Alien life in our Solar System? Study hints at Saturn’s moon

Enceladus, one of Saturn's many moons. (NASA/AFP)
Updated 27 February 2018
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Alien life in our Solar System? Study hints at Saturn’s moon

PARIS: Humanity may need look no further than our own Solar System in the search for alien life, researchers probing one of Saturn’s moons said Tuesday.
The icy orb known as Enceladus may boast ideal living conditions for single-celled microorganisms known as archaeans found in some of the most extreme environments on Earth, they reported in the science journal Nature Communications.
A methanogenic (methane-producing) archaean called Methanothermococcus okinawensis thrived in laboratory conditions mimicking those thought to exist on Saturn’s satellite, the team said.
On Earth, this type of archaean is found at very hot temperatures near deep-sea hydrothermal vents, and converts carbon dioxide and hydrogen gas into methane.
Traces of methane were previously detected in vapor emanating from cracks in Enceladus’ surface.
“We conclude that some of the CH4 (methane) detected in the plume of Enceladus might, in principle, be produced by methanogens,” the researchers in Germany and Austria wrote.
They also calculated that sufficient hydrogen to support such microbes could be produced by geochemical processes in Enceladus’ rocky core.
The authors had set out to test the hypothesis that conditions on the satellite may be good for hosting methanogenic archaea.
The data, based purely on laboratory study, showed this “could be” so, said Simon Rittmann of the University of Vienna who co-authored the scientific paper.
But the results provide “no evidence for possible extraterrestrial life,” he underlined to AFP.
“Our study only concerns microorganisms. I would like to avoid any speculation about intelligent life,” he said.
Saturn is the sixth planet from the Sun, separated from Earth only by Mars and Jupiter.
It has dozens of moons.
Previous research suggested that Enceladus sports an ocean of liquid water — a key ingredient for life — beneath its icy surface.
The moon is also thought to contain compounds such as methane, carbon dioxide, and ammonia, and its south pole sports hydrothermal activity — a combination of traits that makes it a key target in the search for extra-terrestrial life.
Further research is needed to exclude the possibility that Enceladus’ methane may come from non-biological, geochemical processes, the authors said.


Thaw of Antarctic ice lifts up land, might slow sea level rise

Updated 22 June 2018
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Thaw of Antarctic ice lifts up land, might slow sea level rise

  • The fast rise of the bedrock beneath will lift ever more of the ice onto land, reducing the risks of a breakup of the sheet caused by warming ocean water seeping beneath the ice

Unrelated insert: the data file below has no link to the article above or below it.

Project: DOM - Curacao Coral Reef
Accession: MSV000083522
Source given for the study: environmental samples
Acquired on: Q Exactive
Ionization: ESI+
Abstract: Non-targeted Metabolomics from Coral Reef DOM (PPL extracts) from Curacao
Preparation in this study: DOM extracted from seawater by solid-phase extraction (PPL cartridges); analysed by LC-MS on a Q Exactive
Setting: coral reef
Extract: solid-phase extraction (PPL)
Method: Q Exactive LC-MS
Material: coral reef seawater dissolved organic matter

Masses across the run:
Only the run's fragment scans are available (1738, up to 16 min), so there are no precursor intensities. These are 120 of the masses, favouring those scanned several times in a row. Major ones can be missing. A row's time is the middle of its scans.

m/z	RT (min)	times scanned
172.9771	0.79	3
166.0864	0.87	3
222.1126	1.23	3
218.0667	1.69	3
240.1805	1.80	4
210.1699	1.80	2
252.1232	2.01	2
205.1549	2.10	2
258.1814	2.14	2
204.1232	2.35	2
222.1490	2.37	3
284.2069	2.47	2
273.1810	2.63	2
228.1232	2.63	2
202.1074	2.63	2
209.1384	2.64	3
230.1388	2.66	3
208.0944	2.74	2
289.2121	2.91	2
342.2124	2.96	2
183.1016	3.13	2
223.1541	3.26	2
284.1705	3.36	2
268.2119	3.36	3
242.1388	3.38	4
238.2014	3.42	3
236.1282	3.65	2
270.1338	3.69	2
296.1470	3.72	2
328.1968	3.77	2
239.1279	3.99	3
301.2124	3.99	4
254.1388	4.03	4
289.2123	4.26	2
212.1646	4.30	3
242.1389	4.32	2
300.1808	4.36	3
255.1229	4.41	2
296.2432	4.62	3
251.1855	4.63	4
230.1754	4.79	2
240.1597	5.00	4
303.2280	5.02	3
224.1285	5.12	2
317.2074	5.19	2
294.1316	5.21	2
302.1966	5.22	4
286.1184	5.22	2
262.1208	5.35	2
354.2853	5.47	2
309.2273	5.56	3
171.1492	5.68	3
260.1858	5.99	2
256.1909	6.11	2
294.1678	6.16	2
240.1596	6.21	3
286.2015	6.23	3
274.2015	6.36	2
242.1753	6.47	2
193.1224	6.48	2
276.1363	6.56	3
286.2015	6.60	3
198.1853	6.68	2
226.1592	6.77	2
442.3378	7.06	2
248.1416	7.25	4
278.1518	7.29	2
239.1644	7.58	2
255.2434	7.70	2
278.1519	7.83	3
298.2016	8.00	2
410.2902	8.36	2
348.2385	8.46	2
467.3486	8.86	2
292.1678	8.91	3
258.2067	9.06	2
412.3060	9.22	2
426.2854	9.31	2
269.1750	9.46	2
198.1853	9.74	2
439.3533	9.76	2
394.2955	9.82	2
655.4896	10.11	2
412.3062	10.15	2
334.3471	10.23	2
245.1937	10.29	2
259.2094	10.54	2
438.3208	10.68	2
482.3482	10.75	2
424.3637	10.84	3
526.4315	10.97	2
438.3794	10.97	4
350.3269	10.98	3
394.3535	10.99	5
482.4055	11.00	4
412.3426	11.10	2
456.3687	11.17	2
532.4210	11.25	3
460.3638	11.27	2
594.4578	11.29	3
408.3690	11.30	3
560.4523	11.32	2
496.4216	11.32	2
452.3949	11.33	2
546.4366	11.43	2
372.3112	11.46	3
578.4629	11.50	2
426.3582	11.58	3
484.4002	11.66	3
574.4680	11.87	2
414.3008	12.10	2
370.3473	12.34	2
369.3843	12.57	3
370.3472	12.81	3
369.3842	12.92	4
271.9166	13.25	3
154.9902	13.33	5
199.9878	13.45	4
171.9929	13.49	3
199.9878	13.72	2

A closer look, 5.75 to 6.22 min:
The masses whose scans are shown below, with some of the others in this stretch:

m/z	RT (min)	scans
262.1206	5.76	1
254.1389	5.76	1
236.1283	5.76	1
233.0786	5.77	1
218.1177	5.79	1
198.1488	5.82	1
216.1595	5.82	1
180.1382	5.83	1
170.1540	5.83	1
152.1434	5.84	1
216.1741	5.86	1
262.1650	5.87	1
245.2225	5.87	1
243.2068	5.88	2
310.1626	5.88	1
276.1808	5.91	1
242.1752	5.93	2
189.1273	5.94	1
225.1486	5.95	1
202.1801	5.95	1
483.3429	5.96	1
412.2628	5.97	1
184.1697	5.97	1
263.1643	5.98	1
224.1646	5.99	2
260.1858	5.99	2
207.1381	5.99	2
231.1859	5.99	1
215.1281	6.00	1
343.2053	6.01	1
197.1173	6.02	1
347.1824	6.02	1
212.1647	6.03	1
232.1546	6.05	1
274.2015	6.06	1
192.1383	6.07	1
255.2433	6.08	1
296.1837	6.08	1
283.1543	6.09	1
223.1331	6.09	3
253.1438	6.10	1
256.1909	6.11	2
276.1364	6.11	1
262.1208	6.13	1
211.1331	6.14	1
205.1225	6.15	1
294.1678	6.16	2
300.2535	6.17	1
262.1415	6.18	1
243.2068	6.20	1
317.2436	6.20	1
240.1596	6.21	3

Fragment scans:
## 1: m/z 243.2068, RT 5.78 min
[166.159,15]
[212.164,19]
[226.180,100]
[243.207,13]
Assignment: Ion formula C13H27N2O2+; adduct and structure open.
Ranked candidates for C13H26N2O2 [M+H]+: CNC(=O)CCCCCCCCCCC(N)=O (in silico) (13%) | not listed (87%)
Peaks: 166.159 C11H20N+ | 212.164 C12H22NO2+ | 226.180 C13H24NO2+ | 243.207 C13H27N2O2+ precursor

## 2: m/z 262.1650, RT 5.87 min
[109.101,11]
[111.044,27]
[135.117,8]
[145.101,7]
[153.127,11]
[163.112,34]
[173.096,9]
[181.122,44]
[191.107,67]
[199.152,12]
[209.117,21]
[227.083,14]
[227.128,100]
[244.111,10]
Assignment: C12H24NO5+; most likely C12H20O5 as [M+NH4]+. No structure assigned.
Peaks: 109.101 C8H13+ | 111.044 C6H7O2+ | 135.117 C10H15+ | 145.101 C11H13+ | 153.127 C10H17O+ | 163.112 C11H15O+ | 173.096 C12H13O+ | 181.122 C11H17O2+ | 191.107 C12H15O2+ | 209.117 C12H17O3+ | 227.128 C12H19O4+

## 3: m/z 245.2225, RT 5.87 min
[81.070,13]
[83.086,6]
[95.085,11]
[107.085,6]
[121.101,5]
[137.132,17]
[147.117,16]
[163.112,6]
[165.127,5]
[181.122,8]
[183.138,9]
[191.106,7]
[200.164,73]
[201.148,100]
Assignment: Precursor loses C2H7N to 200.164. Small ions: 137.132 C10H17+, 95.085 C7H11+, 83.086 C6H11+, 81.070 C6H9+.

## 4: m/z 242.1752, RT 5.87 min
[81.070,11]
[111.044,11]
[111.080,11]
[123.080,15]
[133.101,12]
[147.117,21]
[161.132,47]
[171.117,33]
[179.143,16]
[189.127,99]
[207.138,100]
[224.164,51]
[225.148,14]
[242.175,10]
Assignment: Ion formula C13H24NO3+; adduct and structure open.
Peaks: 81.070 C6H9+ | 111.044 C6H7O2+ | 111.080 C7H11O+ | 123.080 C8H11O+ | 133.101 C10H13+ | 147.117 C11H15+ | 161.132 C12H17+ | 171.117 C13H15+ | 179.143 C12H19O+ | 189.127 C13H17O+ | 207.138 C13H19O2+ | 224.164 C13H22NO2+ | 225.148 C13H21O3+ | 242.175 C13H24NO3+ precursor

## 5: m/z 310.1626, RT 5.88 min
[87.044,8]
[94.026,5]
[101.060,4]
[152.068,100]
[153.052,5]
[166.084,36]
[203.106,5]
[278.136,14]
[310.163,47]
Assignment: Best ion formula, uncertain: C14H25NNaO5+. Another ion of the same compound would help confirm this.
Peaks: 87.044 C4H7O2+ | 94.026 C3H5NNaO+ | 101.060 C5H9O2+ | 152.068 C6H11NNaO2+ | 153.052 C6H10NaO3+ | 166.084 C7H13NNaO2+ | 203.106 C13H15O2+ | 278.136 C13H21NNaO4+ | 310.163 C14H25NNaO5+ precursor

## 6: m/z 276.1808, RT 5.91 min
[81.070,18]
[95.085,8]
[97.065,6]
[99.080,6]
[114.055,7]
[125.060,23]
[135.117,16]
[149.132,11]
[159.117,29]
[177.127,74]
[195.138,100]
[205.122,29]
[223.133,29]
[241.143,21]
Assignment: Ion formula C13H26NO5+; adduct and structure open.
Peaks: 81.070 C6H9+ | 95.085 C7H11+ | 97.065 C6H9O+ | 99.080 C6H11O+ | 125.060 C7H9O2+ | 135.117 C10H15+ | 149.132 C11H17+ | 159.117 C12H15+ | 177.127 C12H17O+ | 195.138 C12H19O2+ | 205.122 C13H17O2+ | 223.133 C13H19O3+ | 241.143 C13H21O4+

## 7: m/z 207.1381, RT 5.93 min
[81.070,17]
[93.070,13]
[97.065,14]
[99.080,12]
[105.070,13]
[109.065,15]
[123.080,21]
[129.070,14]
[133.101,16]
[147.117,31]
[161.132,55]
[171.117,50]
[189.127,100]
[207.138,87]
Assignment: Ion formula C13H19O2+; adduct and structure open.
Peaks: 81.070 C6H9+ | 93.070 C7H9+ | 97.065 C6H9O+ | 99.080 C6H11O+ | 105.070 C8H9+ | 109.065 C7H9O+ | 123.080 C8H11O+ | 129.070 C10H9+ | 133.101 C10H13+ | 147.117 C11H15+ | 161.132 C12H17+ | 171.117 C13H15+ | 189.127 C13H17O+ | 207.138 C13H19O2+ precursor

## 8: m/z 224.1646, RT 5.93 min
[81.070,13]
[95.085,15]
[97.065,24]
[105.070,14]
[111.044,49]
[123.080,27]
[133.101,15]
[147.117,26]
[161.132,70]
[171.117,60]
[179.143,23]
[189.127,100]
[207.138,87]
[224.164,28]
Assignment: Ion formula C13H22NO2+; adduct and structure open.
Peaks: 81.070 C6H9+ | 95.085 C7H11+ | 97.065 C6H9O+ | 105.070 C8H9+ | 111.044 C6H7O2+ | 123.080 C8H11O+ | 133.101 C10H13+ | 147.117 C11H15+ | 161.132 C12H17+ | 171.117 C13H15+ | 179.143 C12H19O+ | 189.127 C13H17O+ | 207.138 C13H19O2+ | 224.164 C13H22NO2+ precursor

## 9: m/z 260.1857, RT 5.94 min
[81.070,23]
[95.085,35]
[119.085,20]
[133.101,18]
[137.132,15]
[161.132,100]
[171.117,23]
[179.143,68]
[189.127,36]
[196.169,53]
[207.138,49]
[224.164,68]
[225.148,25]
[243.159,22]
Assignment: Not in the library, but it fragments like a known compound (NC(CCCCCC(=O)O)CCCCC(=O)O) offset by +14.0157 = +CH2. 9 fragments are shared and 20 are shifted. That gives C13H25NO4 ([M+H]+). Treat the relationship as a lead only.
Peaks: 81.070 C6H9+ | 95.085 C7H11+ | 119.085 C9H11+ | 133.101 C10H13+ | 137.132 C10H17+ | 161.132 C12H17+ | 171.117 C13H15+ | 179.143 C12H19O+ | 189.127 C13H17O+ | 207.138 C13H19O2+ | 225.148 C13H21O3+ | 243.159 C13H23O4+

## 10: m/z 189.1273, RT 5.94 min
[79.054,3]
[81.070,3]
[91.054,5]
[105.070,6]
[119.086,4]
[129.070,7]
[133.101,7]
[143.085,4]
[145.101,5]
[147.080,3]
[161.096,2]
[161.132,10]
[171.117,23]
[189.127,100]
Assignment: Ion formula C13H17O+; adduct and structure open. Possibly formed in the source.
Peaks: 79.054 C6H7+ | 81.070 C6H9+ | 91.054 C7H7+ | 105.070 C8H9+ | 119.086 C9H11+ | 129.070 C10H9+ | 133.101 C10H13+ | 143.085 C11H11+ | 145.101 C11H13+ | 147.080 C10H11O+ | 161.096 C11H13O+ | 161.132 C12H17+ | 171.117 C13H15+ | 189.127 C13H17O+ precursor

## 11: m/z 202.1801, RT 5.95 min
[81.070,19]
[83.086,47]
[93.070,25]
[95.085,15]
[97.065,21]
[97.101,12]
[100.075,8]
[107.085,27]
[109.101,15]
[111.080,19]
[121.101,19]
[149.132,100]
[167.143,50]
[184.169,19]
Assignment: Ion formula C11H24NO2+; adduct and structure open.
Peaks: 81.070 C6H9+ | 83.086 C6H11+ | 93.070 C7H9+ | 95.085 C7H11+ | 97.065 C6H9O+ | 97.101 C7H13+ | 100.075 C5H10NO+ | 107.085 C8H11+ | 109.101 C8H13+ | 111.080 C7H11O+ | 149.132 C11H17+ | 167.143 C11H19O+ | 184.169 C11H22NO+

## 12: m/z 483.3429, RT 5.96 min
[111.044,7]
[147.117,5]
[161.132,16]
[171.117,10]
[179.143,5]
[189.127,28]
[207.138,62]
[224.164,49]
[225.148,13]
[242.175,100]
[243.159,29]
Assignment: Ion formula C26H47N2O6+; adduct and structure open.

• The process was too slow to save the ice sheet from a possible collapse triggered by global warming

OSLO: Antarctica’s bedrock is rising surprisingly fast as a vast mass of ice melts into the oceans, a trend that might slow an ascent in sea levels caused by global warming, scientists said on Thursday.
The Earth’s crust in West Antarctica is rising by up to 4.1 centimeters (1.61 inches) a year, an international team wrote in the journal Science, in a continental-scale version of a foam mattress reforming after someone sitting on it gets up.
The rate, among the fastest ever recorded, is likely to accelerate and could total 8 meters (26.25 feet) this century, they said, helping to stabilize the ice and brake a rise in sea levels that threatens coasts from Bangladesh to Florida.
“It’s good news for Antarctica,” lead author Valentina Barletta of the Technical University of Denmark and Ohio State University told Reuters of the findings, based on GPS sensors placed on bedrock around the Amundsen Sea in West Antarctica.
Much of the West Antarctic ice sheet, which has enough ice to raise world sea levels by more than three meters (10 feet) if it ever all melted, rests on the seabed, pinned down by the weight of ice above.
The fast rise of the bedrock beneath will lift ever more of the ice onto land, reducing the risks of a breakup of the sheet caused by warming ocean water seeping beneath the ice.
The uplift “increases the potential stability of the West Antarctic Ice Sheet against catastrophic collapse,” the scientists wrote.
Last week, another study said that three trillion tons of ice had thawed off from Antarctica since 1992, raising sea levels by almost a centimeter — a worsening trend.
It often takes thousands of years for the Earth’s crust to reshape after a loss of ice. Parts of Scandinavia or Alaska, for instance, are still rising since the end of the last Ice Age removed a blanket of ice more than a kilometer thick.
A further report this month found that the West Antarctic ice sheet expanded about 10,000 years ago, interrupting a long-term retreat after the last Ice Age, because of a rise of the land beneath.
But it said the process was too slow to save the ice sheet from a possible collapse triggered by global warming.
One of the lead authors of that study, Torsten Albrecht at the Potsdam Institute for Climate Impact Research, told Reuters on Thursday: “The expected eight-meter (26.4-foot) uplift in 100 years in the Amundsen Sea region ... seems rather small in order to prohibit future collapse.”